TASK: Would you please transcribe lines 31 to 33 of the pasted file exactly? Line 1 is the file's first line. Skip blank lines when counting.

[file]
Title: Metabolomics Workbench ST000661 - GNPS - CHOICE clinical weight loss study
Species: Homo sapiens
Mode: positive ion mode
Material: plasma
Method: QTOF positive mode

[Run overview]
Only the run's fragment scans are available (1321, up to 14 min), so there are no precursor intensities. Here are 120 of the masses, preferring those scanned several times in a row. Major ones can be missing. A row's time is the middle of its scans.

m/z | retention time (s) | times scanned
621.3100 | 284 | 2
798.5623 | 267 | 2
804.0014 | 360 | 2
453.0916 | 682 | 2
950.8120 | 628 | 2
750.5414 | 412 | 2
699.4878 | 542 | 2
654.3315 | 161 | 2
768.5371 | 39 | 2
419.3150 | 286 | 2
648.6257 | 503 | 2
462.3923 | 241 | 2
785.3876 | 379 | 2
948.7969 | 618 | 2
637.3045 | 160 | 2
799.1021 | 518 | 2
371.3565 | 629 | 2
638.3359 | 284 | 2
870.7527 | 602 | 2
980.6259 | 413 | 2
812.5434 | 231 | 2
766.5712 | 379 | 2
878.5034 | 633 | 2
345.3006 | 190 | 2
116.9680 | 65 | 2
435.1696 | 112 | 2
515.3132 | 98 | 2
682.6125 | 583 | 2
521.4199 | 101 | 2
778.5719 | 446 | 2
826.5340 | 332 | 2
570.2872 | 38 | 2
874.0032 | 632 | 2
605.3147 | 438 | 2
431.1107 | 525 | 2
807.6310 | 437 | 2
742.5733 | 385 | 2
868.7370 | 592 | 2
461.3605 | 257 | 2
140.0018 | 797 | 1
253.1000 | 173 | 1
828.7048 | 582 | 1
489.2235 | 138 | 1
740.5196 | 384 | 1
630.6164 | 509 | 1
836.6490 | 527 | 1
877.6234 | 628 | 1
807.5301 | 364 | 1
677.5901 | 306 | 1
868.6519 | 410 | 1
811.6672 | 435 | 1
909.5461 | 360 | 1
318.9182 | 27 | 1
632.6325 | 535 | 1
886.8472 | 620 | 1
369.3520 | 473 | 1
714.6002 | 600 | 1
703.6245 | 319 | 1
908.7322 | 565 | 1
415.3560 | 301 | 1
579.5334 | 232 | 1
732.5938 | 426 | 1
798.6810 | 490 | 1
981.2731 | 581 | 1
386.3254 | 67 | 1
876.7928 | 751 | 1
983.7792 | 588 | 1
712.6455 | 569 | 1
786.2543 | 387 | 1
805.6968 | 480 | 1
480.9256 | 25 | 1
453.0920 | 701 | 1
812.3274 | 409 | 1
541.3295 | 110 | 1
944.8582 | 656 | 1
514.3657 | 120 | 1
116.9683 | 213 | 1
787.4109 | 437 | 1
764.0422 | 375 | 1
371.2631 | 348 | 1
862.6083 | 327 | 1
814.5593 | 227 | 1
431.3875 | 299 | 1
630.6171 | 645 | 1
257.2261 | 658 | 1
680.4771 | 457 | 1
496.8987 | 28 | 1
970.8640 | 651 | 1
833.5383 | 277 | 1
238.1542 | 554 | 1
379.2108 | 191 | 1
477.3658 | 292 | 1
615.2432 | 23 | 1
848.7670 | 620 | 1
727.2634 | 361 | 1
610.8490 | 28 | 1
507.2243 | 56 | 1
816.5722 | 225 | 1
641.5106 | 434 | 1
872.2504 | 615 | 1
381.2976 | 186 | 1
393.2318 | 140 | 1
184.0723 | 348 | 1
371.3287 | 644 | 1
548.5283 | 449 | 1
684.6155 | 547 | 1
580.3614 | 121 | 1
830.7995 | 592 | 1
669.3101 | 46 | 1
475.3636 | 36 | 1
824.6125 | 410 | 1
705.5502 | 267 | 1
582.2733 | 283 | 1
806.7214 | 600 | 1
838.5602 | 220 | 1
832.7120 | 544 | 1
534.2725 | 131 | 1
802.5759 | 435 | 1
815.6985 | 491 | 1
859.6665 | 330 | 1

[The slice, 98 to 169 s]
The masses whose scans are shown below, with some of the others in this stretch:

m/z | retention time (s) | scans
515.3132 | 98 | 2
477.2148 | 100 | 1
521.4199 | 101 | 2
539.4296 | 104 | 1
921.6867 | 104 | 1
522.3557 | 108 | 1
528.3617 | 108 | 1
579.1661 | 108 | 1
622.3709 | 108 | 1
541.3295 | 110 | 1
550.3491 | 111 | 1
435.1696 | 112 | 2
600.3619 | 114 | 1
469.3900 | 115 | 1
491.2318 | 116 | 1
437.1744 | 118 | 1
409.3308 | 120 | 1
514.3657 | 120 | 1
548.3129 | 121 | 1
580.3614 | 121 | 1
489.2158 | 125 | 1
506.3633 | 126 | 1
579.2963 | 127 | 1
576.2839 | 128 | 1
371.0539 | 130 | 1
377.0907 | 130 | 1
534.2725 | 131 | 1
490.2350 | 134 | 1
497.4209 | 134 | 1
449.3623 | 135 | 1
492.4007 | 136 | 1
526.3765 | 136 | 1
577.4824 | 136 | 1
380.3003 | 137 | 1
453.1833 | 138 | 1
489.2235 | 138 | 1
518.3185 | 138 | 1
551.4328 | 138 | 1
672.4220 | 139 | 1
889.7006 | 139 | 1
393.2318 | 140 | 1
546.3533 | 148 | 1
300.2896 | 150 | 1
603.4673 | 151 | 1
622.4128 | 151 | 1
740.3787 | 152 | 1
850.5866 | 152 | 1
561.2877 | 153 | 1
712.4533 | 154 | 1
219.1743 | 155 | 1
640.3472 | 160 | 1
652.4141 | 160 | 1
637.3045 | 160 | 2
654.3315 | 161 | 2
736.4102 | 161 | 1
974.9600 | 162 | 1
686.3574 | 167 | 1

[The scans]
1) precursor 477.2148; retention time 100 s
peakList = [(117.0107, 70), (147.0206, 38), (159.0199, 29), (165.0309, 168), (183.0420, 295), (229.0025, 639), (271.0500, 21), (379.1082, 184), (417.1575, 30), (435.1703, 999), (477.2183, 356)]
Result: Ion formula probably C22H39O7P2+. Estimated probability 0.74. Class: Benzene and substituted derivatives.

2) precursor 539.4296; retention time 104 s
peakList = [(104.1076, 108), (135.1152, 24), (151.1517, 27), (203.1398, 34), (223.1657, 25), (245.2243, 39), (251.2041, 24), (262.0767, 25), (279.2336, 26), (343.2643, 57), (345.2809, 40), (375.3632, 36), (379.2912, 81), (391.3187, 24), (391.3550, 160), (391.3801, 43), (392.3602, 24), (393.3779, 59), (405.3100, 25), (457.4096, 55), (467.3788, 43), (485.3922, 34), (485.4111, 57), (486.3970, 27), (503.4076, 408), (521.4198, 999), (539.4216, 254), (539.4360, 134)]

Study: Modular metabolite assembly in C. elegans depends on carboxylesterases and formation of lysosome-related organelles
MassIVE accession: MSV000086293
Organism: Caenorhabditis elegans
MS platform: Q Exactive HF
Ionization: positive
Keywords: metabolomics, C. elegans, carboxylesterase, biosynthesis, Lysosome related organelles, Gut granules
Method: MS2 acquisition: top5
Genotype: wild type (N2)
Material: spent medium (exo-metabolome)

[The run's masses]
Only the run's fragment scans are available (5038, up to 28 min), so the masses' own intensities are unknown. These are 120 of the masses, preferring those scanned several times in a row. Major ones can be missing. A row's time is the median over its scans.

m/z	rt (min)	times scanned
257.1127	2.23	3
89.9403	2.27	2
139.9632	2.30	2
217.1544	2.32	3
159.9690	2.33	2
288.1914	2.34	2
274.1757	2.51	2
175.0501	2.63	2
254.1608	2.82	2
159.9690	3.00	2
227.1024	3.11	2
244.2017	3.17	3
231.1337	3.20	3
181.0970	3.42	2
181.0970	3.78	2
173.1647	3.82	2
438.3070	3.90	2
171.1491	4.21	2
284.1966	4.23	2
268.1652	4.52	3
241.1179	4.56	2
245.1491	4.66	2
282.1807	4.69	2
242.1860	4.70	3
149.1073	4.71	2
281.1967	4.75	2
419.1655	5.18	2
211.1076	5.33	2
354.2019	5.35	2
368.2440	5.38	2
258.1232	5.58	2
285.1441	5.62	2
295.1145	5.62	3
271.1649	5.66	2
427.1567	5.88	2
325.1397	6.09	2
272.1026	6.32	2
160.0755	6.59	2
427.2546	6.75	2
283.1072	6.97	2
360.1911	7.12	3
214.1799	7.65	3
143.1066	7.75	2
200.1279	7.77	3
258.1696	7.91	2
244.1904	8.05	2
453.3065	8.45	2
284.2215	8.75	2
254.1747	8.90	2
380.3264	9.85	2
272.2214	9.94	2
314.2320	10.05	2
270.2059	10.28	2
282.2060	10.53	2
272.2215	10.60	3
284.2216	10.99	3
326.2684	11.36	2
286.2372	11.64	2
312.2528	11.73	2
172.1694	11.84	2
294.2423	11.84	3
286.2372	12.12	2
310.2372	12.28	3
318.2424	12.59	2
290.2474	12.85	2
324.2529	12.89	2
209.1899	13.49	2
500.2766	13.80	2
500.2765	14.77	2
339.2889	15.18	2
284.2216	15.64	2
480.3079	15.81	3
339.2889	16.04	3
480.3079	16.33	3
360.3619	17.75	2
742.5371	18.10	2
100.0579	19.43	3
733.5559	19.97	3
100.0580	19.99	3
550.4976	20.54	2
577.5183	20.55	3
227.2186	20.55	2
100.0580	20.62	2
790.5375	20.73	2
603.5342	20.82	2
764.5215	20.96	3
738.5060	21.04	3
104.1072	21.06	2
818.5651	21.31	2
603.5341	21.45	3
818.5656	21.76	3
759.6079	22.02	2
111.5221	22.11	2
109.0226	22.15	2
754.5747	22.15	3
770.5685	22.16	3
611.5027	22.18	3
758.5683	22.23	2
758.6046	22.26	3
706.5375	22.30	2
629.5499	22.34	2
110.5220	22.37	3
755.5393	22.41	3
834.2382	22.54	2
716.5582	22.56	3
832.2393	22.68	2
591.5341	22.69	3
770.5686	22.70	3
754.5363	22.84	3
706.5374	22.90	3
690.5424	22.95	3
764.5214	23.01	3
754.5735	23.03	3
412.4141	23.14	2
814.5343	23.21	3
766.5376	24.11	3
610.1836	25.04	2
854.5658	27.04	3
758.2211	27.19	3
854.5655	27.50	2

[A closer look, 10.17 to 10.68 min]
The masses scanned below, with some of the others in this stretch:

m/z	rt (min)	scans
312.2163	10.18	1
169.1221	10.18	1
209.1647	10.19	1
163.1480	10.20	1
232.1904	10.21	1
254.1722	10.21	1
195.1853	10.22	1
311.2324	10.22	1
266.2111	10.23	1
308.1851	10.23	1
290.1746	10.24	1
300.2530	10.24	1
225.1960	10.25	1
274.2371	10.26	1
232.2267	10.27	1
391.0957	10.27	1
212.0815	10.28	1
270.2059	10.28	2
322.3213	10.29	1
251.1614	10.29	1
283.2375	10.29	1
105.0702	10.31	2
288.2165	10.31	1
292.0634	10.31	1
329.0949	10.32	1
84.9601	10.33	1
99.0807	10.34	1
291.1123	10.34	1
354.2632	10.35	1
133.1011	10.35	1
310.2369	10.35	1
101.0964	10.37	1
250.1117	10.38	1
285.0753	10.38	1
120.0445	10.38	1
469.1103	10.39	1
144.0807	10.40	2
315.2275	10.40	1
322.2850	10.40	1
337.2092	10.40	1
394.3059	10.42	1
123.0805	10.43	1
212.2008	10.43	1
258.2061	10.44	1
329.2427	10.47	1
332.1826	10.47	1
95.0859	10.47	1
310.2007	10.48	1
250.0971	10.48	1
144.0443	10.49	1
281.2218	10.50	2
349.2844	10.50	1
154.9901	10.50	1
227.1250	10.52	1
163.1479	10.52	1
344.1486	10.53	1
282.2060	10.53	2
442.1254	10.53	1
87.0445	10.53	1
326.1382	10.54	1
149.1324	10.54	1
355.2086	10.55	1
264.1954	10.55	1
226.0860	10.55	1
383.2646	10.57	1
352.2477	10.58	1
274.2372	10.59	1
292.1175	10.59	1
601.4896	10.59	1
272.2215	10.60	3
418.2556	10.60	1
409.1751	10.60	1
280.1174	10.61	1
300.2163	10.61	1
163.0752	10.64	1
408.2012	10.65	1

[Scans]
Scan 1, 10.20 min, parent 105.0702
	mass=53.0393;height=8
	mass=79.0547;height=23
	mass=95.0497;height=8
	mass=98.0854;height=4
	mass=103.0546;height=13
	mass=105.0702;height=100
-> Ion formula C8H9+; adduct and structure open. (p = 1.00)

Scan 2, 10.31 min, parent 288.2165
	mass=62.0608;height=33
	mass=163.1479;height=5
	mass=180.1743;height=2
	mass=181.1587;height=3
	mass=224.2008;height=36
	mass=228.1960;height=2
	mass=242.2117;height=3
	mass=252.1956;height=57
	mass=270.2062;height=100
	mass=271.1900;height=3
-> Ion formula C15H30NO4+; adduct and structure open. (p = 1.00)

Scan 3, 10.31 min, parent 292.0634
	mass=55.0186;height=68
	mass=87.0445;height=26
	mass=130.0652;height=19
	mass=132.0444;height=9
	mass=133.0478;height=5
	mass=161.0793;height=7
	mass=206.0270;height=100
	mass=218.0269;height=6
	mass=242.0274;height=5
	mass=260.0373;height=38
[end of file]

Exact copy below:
878.5034 | 633 | 2
345.3006 | 190 | 2
116.9680 | 65 | 2